Skip to 0 minutes and 12 secondsHello. Welcome to the section of exercises of the Week 2. Remember to try to solve yourself the exercises before watching the videos and before looking at the solutions that you can find in the PDF file at the bottom of the page. OK. It's your turn on trigonometry by triangles. Good. We have the following exercise. We have a triangle, ABC.

Skip to 0 minutes and 45 secondsIn red, we have the sides and the angle that we know, you see. And we would like to compute the area of this triangle. As you have seen in the Francis' video, the area of our triangle is equal to 1 over 2 times b times c times the sine of the angle formed by the sides b and c, that is the angle in A. OK. We know b. We know c. We have to compute the sine of A. Good. First of all, let us remember that by the law of sines, we have that the sine of B over b is equal to the sine of C over c.

Skip to 1 minute and 40 secondsAnd then we can immediately get that the sine of C is equal to c over b times the sine of B. OK. And now we know that c is 6. We know that b is equal 2 times the square root of 3.

Skip to 2 minutes and 9 secondsThe angle B is 30 degrees. Therefore the sine of B is equal to 1 over 2. And then what we get, we get the square root of 3 over 2. Good. But now, of course, there are two possibilities for our angle C. Indeed, C prime equal to 60 degrees is one possibility. And we have another possibility, which is C second equal to 120 degrees. And both these angles have sine equal to the square root of 3/2. Indeed, both the possibilities happens. Precisely, we have these two situations. This is the situation where the angle in C is 60 degrees. This is the situation where the angle in C is 120 degrees. OK.

Skip to 3 minutes and 29 secondsTherefore, we have two triangles satisfying the data of our exercise. OK. In the first case now, knowing that the sum of the internal angles in a triangle is 180, then in the first case we immediately get that the angle A prime is equal to 180 degrees minus the angle in B, which is 30 degrees, minus the angle C prime, which is minus-- which is 60 degrees. And then what we get, we get 90 degrees. In the second case, we have A second equal to 180 degrees, again minus the angle in B, which is 30 degrees, and now minus the angle C second, which is 120 degrees. OK. And we get 30 degrees. Good.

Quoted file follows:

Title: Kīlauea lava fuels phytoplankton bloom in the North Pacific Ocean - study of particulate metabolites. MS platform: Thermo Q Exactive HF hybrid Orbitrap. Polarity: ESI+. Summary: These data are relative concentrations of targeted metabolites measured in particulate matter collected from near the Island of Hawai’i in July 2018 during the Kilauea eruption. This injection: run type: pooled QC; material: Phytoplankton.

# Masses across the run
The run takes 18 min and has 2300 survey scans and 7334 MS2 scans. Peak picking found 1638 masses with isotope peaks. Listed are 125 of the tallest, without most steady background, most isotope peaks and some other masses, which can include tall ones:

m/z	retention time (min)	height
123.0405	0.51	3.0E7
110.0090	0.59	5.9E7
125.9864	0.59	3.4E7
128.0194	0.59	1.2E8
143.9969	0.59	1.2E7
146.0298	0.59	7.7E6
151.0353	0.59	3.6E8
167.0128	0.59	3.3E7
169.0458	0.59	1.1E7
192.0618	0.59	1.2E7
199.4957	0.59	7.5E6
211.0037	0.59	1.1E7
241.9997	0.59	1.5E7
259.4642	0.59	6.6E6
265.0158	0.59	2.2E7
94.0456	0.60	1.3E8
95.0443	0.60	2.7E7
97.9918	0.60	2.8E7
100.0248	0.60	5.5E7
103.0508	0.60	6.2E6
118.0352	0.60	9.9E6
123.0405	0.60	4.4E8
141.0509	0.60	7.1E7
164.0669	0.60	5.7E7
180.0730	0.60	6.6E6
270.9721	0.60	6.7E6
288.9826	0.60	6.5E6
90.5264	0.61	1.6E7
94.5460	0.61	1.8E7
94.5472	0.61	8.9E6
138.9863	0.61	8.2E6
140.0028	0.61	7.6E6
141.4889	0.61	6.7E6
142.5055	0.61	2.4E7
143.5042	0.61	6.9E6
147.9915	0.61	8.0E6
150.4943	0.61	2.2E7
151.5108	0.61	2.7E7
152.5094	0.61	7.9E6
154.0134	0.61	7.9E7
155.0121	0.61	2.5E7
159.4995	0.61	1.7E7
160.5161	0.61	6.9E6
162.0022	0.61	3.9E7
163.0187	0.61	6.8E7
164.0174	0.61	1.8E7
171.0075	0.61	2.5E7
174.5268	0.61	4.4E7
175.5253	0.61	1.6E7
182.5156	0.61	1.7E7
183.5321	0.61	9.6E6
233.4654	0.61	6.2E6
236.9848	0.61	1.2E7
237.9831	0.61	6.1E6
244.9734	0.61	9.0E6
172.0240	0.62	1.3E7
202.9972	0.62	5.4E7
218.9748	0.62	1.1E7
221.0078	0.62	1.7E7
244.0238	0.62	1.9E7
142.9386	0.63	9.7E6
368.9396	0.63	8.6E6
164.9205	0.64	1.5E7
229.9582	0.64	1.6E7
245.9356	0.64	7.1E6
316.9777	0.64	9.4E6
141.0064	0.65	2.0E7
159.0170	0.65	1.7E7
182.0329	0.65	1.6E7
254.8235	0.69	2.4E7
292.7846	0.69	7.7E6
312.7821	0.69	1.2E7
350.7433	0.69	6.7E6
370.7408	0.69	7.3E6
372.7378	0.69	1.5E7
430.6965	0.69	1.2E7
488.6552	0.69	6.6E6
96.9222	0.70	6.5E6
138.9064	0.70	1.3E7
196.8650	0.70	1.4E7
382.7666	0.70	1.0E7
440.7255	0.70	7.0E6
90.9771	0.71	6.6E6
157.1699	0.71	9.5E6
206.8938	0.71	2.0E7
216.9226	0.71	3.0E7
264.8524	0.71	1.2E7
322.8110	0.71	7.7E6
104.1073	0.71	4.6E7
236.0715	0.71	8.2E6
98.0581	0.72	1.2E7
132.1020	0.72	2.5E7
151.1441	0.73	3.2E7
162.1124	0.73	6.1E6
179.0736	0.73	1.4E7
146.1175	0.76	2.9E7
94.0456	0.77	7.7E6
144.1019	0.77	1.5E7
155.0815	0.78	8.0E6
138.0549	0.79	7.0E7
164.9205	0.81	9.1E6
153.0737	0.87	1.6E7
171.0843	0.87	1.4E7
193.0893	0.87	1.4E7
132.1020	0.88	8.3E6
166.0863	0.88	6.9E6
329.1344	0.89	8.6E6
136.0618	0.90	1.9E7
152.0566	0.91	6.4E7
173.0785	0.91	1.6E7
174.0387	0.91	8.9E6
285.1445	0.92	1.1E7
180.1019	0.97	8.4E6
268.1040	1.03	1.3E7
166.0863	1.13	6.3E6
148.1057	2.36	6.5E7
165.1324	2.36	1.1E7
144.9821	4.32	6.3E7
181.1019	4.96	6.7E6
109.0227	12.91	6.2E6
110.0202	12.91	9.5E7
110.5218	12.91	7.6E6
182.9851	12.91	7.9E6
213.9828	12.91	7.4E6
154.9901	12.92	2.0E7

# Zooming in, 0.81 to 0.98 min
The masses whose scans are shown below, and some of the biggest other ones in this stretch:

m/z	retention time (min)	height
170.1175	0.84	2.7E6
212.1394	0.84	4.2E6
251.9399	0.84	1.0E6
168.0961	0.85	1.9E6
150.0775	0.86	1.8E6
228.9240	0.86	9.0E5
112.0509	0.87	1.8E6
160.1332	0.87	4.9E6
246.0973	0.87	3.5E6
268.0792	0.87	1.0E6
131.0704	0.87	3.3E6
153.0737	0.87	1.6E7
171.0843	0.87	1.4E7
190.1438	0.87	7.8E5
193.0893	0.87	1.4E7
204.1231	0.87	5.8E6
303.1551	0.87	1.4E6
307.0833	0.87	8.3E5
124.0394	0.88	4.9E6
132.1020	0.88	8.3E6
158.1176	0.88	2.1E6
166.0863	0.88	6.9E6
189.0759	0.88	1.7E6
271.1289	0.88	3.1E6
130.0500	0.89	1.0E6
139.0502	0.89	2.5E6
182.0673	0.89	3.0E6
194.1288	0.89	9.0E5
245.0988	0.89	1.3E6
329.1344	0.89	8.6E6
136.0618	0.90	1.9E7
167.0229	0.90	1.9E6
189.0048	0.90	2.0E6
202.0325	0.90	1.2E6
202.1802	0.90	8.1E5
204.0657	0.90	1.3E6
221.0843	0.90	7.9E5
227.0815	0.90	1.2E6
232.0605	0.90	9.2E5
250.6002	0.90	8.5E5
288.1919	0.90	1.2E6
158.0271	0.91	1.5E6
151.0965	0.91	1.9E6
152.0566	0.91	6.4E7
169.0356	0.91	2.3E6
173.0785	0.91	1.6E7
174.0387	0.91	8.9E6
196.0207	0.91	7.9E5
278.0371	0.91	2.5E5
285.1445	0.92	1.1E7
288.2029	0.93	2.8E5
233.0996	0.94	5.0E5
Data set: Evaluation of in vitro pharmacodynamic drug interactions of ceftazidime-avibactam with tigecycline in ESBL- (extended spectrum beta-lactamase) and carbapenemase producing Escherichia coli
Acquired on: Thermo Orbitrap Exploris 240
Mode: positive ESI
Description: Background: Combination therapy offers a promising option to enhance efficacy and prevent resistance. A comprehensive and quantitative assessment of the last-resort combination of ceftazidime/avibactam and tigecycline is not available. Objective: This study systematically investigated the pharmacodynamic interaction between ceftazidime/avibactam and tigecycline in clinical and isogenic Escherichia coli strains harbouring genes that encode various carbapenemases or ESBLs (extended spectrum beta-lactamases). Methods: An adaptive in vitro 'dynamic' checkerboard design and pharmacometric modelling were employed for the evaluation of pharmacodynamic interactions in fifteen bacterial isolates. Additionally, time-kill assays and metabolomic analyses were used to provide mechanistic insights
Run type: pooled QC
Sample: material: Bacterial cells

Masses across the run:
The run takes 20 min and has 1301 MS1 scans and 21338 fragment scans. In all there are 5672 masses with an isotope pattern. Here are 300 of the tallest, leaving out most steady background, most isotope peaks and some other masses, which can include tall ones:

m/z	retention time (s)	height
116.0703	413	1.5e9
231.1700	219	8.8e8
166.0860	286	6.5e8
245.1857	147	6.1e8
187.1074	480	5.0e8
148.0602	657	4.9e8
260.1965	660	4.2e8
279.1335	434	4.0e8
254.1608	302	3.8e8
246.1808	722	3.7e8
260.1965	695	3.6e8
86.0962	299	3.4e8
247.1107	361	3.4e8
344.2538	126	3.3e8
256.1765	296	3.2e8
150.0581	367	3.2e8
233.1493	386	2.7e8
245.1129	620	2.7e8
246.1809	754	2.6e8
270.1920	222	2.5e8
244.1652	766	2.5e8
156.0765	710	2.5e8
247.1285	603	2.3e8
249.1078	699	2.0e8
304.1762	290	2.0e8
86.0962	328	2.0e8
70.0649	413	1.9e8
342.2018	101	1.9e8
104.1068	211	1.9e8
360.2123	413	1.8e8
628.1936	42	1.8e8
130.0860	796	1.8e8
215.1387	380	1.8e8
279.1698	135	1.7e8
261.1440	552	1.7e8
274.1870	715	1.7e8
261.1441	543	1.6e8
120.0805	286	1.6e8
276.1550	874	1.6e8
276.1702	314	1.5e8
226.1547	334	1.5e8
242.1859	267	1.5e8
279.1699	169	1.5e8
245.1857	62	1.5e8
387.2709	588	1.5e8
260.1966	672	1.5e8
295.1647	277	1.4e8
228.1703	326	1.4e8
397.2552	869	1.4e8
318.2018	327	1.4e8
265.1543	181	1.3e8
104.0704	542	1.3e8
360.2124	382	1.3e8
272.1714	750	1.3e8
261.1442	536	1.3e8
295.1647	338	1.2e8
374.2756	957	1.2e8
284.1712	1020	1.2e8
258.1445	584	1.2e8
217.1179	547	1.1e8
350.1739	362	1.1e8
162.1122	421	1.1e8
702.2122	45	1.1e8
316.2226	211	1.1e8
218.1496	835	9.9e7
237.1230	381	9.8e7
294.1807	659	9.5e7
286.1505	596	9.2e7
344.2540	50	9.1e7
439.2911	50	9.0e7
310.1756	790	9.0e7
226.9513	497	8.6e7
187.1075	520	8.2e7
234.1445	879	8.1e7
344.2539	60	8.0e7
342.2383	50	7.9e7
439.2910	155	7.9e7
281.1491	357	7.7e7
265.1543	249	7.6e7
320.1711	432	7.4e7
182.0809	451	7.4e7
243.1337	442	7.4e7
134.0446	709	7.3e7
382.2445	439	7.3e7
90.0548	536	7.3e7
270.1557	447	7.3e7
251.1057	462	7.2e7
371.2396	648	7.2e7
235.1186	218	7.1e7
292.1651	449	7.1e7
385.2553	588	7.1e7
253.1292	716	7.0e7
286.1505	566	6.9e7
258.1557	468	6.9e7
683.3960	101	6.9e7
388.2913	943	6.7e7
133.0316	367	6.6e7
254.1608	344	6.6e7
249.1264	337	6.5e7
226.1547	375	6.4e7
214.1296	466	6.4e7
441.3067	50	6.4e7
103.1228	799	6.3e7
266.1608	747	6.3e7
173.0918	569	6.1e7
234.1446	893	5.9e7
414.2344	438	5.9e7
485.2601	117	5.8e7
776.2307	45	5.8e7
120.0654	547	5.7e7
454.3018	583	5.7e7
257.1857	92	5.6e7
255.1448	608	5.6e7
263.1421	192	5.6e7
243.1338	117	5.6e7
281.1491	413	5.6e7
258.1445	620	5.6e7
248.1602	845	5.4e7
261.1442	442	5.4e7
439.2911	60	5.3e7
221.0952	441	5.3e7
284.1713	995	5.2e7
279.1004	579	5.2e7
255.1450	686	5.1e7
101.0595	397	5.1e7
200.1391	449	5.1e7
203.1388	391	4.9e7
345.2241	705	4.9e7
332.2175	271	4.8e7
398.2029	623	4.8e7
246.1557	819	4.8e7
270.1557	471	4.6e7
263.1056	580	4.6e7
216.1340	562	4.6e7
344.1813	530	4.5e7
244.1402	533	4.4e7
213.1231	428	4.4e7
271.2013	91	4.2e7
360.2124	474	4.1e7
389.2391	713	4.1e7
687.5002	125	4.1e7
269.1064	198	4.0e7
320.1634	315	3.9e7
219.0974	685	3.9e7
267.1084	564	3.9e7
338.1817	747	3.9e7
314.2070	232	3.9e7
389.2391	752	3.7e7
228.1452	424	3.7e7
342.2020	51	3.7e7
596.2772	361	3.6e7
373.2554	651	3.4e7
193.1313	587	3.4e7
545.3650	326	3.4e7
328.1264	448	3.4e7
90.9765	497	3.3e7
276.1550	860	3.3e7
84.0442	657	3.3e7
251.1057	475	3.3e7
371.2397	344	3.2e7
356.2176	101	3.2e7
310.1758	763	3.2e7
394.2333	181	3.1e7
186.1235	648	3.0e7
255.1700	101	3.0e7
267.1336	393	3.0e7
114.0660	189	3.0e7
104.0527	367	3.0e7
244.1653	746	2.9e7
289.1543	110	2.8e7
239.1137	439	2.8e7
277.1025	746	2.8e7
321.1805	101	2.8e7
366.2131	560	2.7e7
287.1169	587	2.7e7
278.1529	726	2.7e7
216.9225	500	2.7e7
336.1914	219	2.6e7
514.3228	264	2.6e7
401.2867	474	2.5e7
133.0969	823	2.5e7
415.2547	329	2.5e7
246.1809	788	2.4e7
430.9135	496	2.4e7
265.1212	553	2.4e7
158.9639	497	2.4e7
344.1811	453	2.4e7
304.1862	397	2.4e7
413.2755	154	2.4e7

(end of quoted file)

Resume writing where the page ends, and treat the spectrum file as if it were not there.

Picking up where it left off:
Skip to 4 minutes and 41 secondsWe have then-- in these two cases, we have to compute the two possible areas. OK. In the first case, the area is equal to what? We have 1 over 2 times b, which is 2 times the square root of 3, c, which is 6, times the sine of A prime. But the sine of 90 degrees is 1. And this is the area A prime. OK. In this second case, what do we have? The area, we call it A second, is equal again to 1 over 2 times 2 times the square root of 3 times 6 times now what? The sine of 30 degrees. And the sine of 30 degrees is equal to 1 over 2.

Skip to 5 minutes and 42 secondsTherefore, we get in the first case 6 times the square root of 3. And in the second case, we get 3 times the square root of 3. OK. Thank you very much for your attention.

It's your turn on trigonometry by triangles

Do your best in trying to solve the following problems. In any case some of them are solved in the video and all of them are solved in the pdf file below.

Exercise 1.

Assume a triangle \(ABC\) with sides \(a\), \(b\), \(c\) has \(b=2\sqrt 3\), \(c=6\) and the angle in \(B\) equal to \(30^o\). What could be its area?

Exercise 2.

Lina is watching the Empire State Building. Between her and the skyscraper there is a tree whose height is approximately equal to 3 meters. She notices that the top of the tree and the top of the skyscraper are on the same line of sight (the line from the eye of Lina and the top of the tree or of the skyscraper):

The distance between Lina and the tree is equal to 5 meters; the distance between the tree and the base of the skyscraper is equal to 1455 meters. Which is the height of the skyscraper if Lina is 1.70 meters high?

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Advanced Precalculus: Geometry, Trigonometry and Exponentials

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